[show abstract][hide abstract] ABSTRACT: We used retrograde cerebral perfusion (RCP) to protect the brain in patients undergoing aortic arch replacement from May 1991 to July 1992. Subsequently, we have been using selective cerebral perfusion (SCP). In this study, a group of six patients undergoing RPC were compared with 5 patients undergoing SCP with regard to the intraoperative electroencepharogram (EEG) and post operative clinical course. There were no deaths in either group, but transient palsy of the right arm developed in one patient in the RCP group. The amplitude of intraoperative EEG was examined at four points: before cardiopulmonary bypass, during RCP or SCP, at 30 degrees C and at 35 degrees C during rewarming. The EEG amplitude at these four points was expressed as a ratio to the value before cardiopulmonary bypass. The ratios at these four points were 1, 0, 0.08, and 0.19 in the RCP group and 1, 0, 0.70, and 0.90 in the SCP group, respectively. In the SCP group, EEG recovered rapidly, whereas in the RCP group EEG did not recover until the completion of cardiopulmonary bypass in all but one patient. These results indicated that RCP does not provide reliable protection of the brain.
[show abstract][hide abstract] ABSTRACT: Long-term follow up results of valve replacement with Carpentier-Edwards pericardial bioprosthesis were analysed. From April 1985 to March 1994, a total of 99 bioprostheses were implanted in 92 patients. Aortic valve replacement was performed in 27, mitral valve replacement in 43, combined aortic-mitral valve replacement in 7 and tricuspid valve replacement in 15 patients. The actuarial survival rates at 9 years were 84% (aortic), 59% (mitral), 69% (aortic-mitral) and 76% (tricuspid) respectively. One patient sustained a thromboembolic event after mitral valve replacement, however, none of that complication occurred after aortic or tricuspid valve replacement. Two patients with mitral valve replacement required reoperation because of structural deterioration after 8 years. Five cases of bioprosthetic infection encountered, and three died. Actuarial freedom from overall valve-related complications at 9 years was 97% for aortic, 72% for mitral and 100% for tricuspid valve replacement respectively. There was no structural deterioration of the aortic and tricuspid valve. Actuarial freedom from structural deterioration of the mitral valve was 84% at 9 years. We conclude that the Carpentier-Edwards pericardial bioprosthesis has low incidence of valve related complication within the 9 years time frame of this study.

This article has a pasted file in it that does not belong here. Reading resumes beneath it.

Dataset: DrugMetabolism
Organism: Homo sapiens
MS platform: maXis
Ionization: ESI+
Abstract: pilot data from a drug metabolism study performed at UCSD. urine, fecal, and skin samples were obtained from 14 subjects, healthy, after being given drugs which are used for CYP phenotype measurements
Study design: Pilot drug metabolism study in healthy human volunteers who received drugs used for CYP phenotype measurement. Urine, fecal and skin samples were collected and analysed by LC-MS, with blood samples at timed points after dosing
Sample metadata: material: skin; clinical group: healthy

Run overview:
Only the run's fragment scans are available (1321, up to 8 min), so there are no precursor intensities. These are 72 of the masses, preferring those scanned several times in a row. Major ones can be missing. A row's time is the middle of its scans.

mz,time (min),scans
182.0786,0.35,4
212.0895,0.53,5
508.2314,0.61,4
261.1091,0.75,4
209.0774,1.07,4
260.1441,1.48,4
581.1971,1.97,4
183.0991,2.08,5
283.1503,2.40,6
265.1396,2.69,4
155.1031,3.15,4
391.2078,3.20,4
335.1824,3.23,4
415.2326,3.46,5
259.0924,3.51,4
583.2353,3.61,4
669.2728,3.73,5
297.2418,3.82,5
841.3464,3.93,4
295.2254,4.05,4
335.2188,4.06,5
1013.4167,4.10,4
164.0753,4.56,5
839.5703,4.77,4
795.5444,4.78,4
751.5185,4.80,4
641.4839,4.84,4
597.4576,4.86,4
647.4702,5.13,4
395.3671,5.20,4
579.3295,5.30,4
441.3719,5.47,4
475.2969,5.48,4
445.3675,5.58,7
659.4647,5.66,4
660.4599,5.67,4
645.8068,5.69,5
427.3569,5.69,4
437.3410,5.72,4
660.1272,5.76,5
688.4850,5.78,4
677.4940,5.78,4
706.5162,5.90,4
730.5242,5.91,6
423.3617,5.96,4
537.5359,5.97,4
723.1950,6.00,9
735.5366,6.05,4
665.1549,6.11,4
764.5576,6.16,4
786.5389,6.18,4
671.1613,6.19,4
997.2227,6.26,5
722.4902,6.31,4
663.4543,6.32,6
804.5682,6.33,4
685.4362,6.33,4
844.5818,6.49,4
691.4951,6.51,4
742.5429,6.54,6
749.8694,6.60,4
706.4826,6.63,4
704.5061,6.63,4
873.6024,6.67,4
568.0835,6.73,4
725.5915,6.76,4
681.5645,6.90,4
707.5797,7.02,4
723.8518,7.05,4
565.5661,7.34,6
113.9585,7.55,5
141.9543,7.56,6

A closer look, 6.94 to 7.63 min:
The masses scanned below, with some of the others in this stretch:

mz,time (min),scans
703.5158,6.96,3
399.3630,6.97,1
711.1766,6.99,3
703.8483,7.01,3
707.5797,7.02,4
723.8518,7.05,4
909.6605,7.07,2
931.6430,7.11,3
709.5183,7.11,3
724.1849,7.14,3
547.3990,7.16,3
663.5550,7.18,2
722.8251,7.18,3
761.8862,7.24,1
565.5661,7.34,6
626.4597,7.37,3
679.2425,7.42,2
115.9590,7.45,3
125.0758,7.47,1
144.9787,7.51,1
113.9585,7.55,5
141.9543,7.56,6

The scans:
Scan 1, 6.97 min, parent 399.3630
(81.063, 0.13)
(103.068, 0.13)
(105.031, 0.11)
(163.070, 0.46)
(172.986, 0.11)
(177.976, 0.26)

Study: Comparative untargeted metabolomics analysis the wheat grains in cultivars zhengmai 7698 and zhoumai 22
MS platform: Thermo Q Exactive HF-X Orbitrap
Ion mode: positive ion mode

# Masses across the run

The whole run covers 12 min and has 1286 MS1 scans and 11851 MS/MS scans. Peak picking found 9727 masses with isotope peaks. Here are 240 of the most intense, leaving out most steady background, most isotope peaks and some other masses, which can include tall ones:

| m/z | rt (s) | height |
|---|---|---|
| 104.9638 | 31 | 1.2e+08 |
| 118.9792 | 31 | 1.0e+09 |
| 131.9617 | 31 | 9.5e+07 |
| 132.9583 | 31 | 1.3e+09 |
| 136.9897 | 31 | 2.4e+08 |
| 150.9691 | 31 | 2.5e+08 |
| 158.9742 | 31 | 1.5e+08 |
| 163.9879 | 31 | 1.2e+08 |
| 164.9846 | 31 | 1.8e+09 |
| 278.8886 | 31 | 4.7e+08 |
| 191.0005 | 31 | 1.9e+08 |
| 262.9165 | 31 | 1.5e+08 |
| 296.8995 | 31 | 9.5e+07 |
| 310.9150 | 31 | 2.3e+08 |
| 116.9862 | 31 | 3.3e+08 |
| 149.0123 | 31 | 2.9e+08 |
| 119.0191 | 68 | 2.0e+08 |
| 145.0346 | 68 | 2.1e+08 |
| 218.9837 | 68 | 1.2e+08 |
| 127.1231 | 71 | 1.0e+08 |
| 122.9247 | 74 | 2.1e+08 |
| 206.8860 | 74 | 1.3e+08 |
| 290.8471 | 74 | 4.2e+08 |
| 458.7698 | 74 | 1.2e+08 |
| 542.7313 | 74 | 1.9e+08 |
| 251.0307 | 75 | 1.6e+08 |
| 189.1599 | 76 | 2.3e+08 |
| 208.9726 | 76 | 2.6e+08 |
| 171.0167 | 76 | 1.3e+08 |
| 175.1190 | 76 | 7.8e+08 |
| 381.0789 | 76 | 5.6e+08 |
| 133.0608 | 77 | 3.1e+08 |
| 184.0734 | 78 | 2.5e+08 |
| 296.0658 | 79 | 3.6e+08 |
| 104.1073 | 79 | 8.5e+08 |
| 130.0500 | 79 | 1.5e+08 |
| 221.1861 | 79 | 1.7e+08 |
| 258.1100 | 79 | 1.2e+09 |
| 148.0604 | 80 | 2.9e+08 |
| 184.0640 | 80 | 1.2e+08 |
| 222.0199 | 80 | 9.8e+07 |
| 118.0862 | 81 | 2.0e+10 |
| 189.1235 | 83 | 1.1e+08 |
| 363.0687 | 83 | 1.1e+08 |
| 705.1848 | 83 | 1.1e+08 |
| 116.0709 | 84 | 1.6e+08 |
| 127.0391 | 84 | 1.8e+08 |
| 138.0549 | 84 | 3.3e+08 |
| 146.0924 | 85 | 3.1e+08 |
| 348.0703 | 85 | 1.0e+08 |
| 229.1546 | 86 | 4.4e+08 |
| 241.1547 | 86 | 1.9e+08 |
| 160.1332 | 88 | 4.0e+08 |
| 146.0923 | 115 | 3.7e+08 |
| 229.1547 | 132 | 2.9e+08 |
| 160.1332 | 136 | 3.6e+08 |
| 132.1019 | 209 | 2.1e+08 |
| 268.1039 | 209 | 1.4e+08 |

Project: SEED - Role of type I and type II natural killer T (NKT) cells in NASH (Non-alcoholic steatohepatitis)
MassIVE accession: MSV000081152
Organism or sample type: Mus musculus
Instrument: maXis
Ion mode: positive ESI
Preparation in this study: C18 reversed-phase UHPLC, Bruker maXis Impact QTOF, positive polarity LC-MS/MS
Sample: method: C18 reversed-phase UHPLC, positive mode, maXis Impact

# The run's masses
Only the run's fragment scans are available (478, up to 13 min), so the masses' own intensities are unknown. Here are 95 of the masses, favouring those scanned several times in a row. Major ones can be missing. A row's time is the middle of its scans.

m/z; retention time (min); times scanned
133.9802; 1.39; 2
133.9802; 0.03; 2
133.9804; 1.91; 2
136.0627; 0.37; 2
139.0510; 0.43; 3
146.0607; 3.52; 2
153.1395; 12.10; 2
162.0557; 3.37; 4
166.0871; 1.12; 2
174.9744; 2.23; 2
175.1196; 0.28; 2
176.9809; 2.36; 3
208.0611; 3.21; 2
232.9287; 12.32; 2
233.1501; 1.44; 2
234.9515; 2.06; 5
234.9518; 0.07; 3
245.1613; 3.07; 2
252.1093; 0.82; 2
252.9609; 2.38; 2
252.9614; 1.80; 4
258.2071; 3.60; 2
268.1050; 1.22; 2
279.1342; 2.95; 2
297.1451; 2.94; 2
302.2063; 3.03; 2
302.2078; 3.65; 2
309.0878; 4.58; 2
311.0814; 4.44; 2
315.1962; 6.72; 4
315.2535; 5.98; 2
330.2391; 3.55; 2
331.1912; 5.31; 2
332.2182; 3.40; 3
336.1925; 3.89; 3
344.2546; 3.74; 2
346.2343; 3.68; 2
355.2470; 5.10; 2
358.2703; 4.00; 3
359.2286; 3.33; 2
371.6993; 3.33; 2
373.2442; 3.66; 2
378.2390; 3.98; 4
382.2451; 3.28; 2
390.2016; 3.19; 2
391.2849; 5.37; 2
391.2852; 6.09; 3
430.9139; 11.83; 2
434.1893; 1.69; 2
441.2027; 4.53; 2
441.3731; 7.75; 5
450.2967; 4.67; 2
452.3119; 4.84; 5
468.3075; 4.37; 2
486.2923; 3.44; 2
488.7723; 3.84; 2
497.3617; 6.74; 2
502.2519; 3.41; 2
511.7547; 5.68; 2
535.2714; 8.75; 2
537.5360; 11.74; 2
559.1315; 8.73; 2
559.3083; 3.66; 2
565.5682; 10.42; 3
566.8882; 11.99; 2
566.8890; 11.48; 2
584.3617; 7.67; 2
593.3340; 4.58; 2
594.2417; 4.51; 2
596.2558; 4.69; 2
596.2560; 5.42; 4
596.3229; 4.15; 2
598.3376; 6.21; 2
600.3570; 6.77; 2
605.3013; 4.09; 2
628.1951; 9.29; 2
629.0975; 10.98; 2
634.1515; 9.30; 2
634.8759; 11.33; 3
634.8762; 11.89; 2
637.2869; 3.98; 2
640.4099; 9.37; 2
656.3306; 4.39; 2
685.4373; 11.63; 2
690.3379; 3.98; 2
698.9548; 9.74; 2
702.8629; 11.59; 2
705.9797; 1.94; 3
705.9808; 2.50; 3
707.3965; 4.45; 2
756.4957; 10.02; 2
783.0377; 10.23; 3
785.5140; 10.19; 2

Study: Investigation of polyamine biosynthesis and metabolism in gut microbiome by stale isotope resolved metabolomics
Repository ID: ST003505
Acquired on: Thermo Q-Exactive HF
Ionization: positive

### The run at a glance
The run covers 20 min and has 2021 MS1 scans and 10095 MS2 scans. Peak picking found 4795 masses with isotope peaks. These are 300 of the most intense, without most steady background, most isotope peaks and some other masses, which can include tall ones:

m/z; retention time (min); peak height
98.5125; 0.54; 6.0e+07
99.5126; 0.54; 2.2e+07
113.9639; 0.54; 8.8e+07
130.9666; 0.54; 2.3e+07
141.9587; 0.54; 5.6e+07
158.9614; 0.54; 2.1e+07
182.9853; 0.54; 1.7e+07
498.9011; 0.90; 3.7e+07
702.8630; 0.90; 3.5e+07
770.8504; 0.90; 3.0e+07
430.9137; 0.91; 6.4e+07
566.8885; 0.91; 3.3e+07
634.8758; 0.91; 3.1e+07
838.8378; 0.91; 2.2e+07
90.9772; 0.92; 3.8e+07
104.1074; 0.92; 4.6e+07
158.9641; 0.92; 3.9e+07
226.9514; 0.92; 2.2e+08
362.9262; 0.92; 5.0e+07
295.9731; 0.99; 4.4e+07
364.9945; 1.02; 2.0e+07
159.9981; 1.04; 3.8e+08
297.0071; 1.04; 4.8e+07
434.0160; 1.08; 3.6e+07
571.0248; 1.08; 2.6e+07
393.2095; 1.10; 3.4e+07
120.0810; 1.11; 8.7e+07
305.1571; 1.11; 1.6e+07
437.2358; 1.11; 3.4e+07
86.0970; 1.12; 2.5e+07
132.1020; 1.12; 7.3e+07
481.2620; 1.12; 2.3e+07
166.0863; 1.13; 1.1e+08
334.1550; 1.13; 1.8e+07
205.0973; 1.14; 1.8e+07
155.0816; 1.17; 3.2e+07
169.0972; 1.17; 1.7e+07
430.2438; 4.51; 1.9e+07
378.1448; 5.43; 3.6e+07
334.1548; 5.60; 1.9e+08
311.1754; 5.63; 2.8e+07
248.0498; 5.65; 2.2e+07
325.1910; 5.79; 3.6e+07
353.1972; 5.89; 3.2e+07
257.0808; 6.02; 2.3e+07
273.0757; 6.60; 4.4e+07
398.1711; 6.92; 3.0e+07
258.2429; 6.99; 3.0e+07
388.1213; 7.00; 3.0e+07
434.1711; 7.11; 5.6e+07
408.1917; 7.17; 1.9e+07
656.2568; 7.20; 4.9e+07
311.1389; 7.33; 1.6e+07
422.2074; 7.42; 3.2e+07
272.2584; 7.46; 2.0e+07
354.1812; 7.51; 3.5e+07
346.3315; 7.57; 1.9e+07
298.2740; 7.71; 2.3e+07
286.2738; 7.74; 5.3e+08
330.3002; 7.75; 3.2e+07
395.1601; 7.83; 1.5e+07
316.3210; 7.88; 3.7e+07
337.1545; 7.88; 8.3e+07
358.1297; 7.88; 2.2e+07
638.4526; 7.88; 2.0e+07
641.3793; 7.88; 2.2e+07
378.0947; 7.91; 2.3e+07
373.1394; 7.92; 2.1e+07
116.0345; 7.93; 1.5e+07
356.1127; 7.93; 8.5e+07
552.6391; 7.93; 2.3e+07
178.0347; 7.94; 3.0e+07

[show abstract][hide abstract] ABSTRACT: A 60-year-old man who undergone uneventful mitral valve replacement 9 years and 5 months previously was referred to us because his chest roentgenogram showed rapidly growing abnormal shadow. Two-dimensional echo cardiography revealed a left ventricular pseudoaneurysm. Emergent surgery was performed under the cardiopulmonary bypass. The aneurysm, which arose posteriorly from the base of the left ventricle, had a thin wall that could be separated from the pericardium. It was therefore diagnosed to be a subepicardial aneurysm. Examination of his previously implanted mitral prosthesis (a Duromedicus valve) revealed that the mitral orifice was partially occluded by a thrombus. The Duromecicus valve was therefore removed, and the ruptured left ventricular wall was closed from both outside and inside. A St. Jude Medical valve was then placed in the mitral position. Pseudoaneurysm or subepicardial aneurysm formation is a possible late complication after mitral valve replacement. Physicians and surgeons should be aware of this late complication in patients who had undergone mitral valve replacement because it urgently requires surgical correction.